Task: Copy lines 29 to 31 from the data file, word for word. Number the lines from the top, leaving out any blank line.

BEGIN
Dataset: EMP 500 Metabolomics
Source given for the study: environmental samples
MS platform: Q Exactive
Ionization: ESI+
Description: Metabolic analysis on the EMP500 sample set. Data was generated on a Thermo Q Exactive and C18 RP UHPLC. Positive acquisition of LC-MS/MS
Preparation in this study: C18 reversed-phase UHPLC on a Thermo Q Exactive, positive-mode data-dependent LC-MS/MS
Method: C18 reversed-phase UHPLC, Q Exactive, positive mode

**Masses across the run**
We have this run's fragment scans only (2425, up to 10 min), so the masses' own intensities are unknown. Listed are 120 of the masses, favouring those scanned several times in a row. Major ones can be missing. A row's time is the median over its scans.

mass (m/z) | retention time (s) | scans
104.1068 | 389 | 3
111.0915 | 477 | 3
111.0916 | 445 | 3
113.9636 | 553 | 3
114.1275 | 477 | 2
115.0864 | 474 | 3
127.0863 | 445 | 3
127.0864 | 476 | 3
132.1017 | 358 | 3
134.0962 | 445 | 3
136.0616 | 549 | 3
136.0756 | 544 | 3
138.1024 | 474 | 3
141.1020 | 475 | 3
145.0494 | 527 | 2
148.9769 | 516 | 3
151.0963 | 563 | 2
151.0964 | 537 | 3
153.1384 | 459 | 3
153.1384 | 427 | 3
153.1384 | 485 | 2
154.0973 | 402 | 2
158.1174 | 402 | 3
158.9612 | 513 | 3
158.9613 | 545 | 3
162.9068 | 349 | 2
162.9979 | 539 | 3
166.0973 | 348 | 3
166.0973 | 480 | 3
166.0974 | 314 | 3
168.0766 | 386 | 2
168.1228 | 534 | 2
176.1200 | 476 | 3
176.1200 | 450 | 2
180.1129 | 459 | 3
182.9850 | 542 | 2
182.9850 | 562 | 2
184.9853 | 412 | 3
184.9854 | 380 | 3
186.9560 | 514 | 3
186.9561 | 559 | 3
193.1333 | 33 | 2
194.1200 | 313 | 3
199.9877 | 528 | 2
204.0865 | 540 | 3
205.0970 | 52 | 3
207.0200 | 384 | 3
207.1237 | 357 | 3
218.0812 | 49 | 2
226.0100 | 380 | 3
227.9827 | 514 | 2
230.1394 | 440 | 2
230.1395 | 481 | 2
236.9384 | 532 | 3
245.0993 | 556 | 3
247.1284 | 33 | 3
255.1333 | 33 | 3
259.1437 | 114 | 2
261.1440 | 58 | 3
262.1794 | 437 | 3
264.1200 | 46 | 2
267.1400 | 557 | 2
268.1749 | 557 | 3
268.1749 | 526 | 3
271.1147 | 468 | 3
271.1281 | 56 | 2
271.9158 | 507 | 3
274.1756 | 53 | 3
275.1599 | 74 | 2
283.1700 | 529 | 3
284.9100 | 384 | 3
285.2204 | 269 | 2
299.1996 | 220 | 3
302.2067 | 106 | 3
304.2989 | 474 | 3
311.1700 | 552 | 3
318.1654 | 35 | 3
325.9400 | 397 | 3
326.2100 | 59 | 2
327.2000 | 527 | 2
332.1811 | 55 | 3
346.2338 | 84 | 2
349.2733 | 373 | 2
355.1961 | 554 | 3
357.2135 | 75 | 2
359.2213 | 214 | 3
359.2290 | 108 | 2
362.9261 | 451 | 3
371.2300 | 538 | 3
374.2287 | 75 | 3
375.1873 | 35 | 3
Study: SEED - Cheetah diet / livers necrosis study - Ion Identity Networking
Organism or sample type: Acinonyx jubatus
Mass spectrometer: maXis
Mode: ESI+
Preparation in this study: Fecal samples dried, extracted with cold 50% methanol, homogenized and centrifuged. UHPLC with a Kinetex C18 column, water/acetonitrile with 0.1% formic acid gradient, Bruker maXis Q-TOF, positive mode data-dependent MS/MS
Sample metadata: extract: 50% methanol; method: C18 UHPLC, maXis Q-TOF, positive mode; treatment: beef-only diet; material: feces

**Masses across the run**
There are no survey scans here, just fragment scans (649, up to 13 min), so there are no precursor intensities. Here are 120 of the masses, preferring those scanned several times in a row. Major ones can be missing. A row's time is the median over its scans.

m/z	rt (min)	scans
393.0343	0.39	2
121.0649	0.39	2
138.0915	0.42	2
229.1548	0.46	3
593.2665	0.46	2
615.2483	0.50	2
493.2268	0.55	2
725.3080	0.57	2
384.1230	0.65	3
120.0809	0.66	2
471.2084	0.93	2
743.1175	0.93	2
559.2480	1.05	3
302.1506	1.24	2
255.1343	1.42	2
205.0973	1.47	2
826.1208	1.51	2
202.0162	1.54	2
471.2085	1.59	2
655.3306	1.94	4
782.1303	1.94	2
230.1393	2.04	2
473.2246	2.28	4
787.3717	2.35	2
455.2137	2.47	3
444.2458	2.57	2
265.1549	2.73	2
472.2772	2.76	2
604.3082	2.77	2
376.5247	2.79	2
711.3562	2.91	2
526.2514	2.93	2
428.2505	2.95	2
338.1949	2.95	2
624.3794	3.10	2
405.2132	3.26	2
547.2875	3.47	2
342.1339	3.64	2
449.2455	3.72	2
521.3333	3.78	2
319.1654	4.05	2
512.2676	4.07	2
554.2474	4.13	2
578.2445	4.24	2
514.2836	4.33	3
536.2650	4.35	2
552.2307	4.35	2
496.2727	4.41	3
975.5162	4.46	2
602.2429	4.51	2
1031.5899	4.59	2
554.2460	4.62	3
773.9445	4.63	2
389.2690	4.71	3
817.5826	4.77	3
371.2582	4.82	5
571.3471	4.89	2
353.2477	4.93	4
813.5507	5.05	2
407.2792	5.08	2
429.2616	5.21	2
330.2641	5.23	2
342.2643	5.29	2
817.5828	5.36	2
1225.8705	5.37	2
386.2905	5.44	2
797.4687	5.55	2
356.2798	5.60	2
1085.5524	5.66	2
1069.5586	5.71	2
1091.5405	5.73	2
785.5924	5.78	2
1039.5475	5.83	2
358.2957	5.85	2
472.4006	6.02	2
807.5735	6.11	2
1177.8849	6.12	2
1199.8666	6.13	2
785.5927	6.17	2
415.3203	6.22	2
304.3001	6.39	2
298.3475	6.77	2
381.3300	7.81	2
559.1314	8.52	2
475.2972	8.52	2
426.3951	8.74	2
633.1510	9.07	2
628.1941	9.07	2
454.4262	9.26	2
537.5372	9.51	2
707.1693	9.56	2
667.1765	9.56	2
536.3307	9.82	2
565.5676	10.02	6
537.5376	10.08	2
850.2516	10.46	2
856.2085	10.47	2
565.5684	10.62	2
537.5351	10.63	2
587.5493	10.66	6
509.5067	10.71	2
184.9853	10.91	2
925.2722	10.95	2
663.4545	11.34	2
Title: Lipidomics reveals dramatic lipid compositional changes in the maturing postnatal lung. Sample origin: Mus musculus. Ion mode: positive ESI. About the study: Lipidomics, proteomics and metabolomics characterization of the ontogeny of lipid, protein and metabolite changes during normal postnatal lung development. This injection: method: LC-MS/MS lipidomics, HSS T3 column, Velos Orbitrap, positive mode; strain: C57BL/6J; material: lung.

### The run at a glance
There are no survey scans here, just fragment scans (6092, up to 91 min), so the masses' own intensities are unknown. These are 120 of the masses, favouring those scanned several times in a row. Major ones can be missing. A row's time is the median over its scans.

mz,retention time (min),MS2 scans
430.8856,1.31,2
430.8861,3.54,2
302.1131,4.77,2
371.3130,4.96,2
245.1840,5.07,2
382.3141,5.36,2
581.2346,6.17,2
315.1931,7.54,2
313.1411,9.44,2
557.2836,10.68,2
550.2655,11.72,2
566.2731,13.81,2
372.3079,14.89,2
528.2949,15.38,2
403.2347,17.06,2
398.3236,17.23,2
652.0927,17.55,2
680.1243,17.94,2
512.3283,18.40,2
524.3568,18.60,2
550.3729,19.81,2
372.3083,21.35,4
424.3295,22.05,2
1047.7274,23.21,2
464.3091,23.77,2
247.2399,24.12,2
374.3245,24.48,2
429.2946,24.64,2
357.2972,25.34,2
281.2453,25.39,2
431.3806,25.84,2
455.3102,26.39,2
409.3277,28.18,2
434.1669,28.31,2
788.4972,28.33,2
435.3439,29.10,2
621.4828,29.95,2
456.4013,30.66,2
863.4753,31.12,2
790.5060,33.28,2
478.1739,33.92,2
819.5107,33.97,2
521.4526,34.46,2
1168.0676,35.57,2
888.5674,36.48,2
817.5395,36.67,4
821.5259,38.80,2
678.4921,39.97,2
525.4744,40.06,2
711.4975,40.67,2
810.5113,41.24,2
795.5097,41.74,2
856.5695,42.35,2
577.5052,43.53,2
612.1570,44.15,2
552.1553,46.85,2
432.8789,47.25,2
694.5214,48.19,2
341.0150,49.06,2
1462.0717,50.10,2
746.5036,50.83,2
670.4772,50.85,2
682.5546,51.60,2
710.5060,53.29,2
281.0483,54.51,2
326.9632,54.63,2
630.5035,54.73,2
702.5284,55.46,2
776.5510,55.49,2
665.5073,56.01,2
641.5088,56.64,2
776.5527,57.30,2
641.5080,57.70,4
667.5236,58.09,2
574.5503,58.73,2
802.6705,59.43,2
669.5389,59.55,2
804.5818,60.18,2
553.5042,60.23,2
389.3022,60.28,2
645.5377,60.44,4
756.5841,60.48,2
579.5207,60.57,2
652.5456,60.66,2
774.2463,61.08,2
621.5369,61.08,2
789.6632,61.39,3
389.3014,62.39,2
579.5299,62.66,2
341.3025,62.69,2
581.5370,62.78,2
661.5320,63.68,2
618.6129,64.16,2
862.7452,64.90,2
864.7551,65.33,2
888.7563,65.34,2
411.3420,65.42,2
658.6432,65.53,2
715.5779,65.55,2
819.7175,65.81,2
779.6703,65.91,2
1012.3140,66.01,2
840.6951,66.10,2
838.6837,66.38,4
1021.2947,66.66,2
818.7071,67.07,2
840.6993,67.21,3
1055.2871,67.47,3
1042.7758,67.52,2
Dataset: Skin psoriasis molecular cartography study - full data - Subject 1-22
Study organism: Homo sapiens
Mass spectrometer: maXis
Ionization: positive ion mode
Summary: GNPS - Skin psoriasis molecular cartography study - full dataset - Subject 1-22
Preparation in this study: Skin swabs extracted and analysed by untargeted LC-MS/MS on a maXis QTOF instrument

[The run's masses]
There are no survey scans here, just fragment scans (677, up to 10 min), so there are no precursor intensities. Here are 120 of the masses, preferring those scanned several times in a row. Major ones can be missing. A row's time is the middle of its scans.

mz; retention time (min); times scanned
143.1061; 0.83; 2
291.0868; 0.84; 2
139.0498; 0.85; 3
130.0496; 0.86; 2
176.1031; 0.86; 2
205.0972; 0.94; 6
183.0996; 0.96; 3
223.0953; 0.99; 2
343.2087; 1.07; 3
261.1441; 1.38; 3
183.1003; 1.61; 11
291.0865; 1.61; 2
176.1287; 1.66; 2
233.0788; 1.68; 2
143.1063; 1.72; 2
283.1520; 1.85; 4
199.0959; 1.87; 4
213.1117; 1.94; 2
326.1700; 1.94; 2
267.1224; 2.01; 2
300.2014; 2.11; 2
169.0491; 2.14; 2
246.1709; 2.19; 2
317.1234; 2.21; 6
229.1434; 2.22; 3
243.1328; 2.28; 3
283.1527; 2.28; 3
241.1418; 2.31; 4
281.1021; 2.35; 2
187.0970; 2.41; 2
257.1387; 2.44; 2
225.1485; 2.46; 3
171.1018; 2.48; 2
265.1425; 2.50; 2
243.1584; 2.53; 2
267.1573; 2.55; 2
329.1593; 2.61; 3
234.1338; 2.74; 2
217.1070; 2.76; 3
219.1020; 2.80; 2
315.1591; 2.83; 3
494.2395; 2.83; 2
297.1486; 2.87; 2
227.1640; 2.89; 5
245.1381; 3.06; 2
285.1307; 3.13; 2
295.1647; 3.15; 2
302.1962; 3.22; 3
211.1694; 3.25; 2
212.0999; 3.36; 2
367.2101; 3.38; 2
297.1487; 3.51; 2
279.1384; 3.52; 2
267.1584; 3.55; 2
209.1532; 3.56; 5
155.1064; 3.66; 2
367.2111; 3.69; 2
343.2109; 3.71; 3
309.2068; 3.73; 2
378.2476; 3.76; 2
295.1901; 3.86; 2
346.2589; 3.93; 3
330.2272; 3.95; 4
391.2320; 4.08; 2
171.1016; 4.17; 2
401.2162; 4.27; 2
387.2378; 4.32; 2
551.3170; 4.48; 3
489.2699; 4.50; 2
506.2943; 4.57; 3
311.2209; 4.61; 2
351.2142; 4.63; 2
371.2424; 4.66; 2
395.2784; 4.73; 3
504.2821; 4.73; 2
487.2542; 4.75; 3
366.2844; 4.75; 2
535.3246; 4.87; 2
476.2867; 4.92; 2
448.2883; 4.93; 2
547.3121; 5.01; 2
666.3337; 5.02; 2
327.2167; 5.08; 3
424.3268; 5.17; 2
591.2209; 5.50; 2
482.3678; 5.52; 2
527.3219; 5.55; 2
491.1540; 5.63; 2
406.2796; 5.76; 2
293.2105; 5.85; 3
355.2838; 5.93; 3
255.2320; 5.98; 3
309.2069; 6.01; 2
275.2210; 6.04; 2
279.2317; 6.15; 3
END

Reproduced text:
153.1384 | 459 | 3
153.1384 | 427 | 3
153.1384 | 485 | 2